Europe and Japan are top performers in offering childcare benefits while the US and Australia perform relatively poorly.
Paid maternity and paternity leave
European companies are most likely to provide paid maternity leave in excess of the legally required minimum (29% of companies), followed by firms in Asia Pacific and Latin America (both with 21%). Just 15% of North American firms do so.
From a sustainability perspective, we believe it is important for firms to go beyond legally-binding requirements for parental leaves. Legal mandates are intentionally designed to provide minimum baselines across the entire economy; yet the workforce characteristics of each sector are unique and parental leave policies should be customized in order to optimize the benefits for both employees and employers.
The proportion of firms paying paternity leave in excess of the legally required minimum is growing overall – North America gained 5 p.p. while Europe and Africa etched up another 2 p.p.
Interesting anomalies exist that run against intuition. Sweden, for example, has very few firms that exceed the legal limit for paternity leave. A likely explanation may be because the legal minimum in Scandinavian countries is already so generous that companies feel additional benefits are unnecessary.
The proportion of firms paying paternity leave in excess of legal requirements is growing worldwide.
Flexible working hours
European companies are in the lead in terms of providing their employees with flexible working hours: 61% of European firms did so in 2017, compared with just 37% in North America. Germany led the way at the country level, with 92% of firms allowing flexible working hours compared to just 3% of Chinese companies within the CSA.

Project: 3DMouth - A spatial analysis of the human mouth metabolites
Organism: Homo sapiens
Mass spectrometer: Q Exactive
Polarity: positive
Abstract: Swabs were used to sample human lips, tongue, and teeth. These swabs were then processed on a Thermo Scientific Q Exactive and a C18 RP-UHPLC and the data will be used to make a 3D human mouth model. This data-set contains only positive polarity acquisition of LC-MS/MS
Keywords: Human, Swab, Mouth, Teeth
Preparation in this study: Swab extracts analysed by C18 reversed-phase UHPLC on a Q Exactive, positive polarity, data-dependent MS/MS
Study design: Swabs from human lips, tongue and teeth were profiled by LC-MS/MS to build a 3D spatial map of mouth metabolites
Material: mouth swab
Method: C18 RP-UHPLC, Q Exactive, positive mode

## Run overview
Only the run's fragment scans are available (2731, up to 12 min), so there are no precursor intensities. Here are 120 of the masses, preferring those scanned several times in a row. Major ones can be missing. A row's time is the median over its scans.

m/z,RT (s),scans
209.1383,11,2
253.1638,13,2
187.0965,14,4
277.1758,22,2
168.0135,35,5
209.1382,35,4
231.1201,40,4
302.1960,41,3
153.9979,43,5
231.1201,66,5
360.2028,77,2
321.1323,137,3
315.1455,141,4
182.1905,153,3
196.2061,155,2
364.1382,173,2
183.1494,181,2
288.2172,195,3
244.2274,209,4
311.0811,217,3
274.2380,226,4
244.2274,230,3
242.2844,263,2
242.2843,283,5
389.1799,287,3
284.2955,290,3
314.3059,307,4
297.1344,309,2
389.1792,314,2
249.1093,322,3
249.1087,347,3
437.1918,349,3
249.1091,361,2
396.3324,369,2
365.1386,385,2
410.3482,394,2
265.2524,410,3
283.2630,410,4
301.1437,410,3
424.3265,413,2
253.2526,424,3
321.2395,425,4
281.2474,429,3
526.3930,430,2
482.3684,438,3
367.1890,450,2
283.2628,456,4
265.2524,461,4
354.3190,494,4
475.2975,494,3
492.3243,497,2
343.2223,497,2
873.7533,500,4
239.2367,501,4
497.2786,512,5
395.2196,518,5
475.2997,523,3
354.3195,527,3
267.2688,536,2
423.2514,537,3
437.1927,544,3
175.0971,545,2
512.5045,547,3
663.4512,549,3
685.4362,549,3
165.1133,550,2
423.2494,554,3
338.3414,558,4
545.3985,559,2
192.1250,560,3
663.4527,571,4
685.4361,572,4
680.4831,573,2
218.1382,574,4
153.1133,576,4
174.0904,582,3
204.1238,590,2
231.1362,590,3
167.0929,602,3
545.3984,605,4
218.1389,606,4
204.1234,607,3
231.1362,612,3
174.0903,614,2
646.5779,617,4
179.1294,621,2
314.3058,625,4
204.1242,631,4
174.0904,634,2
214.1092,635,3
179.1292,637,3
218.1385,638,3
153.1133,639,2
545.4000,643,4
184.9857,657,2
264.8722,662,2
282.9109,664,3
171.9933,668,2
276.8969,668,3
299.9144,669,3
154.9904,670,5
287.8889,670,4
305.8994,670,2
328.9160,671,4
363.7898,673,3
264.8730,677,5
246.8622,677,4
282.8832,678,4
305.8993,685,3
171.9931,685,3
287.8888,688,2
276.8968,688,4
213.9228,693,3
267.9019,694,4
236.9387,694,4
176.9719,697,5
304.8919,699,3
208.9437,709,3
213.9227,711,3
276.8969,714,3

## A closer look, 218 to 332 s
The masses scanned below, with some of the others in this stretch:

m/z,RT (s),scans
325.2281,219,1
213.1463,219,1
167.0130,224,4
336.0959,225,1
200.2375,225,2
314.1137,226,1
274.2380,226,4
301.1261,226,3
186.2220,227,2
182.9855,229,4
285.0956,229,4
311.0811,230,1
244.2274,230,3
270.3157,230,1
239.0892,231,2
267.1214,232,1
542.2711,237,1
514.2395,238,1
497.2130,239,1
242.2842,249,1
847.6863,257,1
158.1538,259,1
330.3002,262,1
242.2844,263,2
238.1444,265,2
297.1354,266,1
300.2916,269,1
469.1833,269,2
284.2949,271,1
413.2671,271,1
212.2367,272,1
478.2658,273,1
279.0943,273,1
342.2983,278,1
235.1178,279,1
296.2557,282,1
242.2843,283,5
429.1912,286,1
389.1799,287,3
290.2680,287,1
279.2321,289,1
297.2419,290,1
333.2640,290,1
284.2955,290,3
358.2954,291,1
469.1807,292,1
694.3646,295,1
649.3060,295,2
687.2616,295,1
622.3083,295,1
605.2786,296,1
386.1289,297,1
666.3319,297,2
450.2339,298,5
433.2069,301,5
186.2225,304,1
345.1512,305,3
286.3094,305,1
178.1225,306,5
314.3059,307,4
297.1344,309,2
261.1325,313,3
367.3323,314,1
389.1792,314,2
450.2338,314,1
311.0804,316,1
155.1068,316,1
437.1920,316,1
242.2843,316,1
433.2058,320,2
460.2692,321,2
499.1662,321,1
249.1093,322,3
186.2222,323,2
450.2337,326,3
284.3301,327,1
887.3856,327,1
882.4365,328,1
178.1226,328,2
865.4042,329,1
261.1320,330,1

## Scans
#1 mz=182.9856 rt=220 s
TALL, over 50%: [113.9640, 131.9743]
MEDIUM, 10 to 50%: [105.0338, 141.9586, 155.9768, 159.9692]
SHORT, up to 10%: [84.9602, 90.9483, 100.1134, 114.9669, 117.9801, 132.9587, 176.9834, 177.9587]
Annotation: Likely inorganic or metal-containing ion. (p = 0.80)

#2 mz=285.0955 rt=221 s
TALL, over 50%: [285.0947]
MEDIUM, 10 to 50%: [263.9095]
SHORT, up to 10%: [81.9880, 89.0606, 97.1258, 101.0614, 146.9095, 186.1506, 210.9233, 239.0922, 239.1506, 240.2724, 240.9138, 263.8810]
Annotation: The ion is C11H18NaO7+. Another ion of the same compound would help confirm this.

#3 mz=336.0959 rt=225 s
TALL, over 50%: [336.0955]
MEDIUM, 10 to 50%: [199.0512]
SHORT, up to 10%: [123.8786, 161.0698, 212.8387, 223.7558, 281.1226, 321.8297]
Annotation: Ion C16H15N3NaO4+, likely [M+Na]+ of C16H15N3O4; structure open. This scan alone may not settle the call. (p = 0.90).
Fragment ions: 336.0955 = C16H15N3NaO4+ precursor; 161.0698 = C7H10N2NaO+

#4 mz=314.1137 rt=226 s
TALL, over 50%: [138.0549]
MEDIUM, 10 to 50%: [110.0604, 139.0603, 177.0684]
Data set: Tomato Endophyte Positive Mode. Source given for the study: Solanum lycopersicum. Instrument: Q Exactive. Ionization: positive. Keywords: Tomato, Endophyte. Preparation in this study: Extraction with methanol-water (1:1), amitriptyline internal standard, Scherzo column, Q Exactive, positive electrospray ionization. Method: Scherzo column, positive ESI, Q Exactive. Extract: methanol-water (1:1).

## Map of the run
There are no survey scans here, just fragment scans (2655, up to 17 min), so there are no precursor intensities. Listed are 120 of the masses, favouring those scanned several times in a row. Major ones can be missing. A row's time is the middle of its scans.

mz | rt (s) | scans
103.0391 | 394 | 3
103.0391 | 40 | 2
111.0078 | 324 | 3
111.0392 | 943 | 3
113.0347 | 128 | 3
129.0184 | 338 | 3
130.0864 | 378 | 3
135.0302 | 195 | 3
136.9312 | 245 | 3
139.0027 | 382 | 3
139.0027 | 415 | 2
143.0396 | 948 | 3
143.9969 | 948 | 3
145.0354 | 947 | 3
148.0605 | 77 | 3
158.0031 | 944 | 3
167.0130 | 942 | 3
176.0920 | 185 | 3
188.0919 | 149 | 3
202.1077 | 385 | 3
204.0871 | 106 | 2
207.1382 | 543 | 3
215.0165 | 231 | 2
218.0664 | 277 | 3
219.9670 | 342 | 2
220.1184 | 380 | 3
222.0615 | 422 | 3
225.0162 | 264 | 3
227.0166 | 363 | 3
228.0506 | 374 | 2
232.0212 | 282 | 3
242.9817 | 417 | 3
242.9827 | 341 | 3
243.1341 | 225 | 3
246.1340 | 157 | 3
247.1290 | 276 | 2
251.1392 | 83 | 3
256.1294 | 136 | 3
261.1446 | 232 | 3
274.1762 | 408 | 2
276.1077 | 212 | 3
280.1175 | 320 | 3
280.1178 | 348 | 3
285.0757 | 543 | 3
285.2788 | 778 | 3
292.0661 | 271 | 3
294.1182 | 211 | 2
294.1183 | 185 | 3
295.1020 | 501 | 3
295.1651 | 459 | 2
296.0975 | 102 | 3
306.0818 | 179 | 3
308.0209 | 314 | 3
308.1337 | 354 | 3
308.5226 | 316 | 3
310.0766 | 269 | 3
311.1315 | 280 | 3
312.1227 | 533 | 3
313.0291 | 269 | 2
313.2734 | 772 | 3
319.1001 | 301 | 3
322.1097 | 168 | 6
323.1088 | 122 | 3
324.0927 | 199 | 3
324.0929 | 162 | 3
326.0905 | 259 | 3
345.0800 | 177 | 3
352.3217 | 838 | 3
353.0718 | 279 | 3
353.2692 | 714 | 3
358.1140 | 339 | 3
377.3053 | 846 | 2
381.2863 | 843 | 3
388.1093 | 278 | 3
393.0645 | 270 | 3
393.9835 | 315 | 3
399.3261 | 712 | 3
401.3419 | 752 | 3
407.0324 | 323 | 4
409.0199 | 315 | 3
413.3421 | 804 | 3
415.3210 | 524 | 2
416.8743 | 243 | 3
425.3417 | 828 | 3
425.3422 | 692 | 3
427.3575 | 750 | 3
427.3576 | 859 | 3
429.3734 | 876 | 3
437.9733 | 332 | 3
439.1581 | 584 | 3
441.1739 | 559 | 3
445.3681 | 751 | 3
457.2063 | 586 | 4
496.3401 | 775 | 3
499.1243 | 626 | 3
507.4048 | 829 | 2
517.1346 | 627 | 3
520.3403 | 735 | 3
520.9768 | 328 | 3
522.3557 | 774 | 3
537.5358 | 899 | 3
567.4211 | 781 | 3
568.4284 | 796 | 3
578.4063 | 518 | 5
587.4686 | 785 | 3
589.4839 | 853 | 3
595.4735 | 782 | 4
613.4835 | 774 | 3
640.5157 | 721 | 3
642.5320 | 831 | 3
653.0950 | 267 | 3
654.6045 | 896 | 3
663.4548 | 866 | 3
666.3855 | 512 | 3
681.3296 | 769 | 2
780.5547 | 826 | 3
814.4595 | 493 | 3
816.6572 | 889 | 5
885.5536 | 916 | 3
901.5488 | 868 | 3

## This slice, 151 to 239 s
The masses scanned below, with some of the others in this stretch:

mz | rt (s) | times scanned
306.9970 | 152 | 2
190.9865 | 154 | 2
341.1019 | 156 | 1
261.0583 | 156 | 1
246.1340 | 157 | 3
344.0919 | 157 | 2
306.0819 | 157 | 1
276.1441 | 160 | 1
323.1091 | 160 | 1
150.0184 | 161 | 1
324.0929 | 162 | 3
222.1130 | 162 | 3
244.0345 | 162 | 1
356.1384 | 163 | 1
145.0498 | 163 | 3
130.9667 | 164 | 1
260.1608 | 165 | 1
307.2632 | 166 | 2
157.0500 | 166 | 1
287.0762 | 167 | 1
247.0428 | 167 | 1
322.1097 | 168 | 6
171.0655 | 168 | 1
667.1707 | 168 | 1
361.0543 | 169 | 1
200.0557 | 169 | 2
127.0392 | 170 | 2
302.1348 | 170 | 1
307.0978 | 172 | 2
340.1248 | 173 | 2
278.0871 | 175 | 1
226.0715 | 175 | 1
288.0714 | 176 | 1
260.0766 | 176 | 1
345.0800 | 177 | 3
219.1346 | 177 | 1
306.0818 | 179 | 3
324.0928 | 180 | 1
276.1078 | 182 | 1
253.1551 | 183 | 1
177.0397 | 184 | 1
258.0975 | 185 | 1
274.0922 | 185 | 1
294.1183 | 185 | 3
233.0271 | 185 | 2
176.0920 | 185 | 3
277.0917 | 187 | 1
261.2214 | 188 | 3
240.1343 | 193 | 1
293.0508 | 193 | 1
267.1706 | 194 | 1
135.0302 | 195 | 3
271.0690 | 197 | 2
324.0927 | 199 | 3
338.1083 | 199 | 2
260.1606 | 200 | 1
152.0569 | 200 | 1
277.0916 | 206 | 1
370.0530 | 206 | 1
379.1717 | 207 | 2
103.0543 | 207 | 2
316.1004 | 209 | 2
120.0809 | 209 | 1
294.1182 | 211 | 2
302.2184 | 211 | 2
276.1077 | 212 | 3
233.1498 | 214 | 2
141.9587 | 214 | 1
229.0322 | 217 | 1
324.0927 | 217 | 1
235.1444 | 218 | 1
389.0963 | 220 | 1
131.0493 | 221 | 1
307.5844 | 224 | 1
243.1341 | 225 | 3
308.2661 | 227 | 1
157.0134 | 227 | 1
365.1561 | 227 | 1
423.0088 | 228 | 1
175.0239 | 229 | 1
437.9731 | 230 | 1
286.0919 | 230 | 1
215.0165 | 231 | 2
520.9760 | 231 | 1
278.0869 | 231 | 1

Sector data reveals the banking industry is most willing to provide flexible working hours to staff, with 62% of companies allowing such arrangements.
With 51% of firms in our survey providing their employees with home-working opportunities, Europe is again the leader of the pack. Companies in other regions are lagging behind:
in Asia Pacific only 30% of companies offer this flexibility and in North America the share is only 26%.
European companies are in the lead in terms of providing their employees with flexible working hours.
The data from our 2018 CSA show that there is still a sizeable gender gap in the workplace in all industries and in all regions of the world. In general, European companies are leading the way in terms of employee gender equality, although there is considerable variation between European countries. Countries in emerging markets – which have the most to gain from increasing gender equality in terms of economy-boosting potential – lag far behind.
While gender inequality within companies is persistent, there is cause for optimism. It’s clear from our findings that equality is slowly increasing overall (notwithstanding issues such as executive pay, which seems to be moving in reverse of general trends).
What’s more, gender equality’s increased public attention and momentum, could help push lawmakers in legislating more transparency from firms on gender statistics. Moreover, lawmakers could also use regulations to incentivize companies to design and implement processes that eliminate gender imbalances.
In fact, this is already happening. For example, in January 2018 a law came into effect in Germany that gave women and men the right to know what co-workers performing the same function are earning.8 The same month, companies in Iceland were required by law to pay women the same as men.9
In the UK, a government-backed review in November 2018 urged FTSE 350 companies to do more to meet the target of a third of women in senior leadership positions by 2020; this on top of legislation in May that required companies with 250 employees or more to disclose information on pay gaps in their organization.
Across the Atlantic, the Canadian government is launching national pay equity legislation and a new Department for Women and Gender Equality,10 while California recently became the first state in the US to pass a law requiring the presence of women on corporate boards.11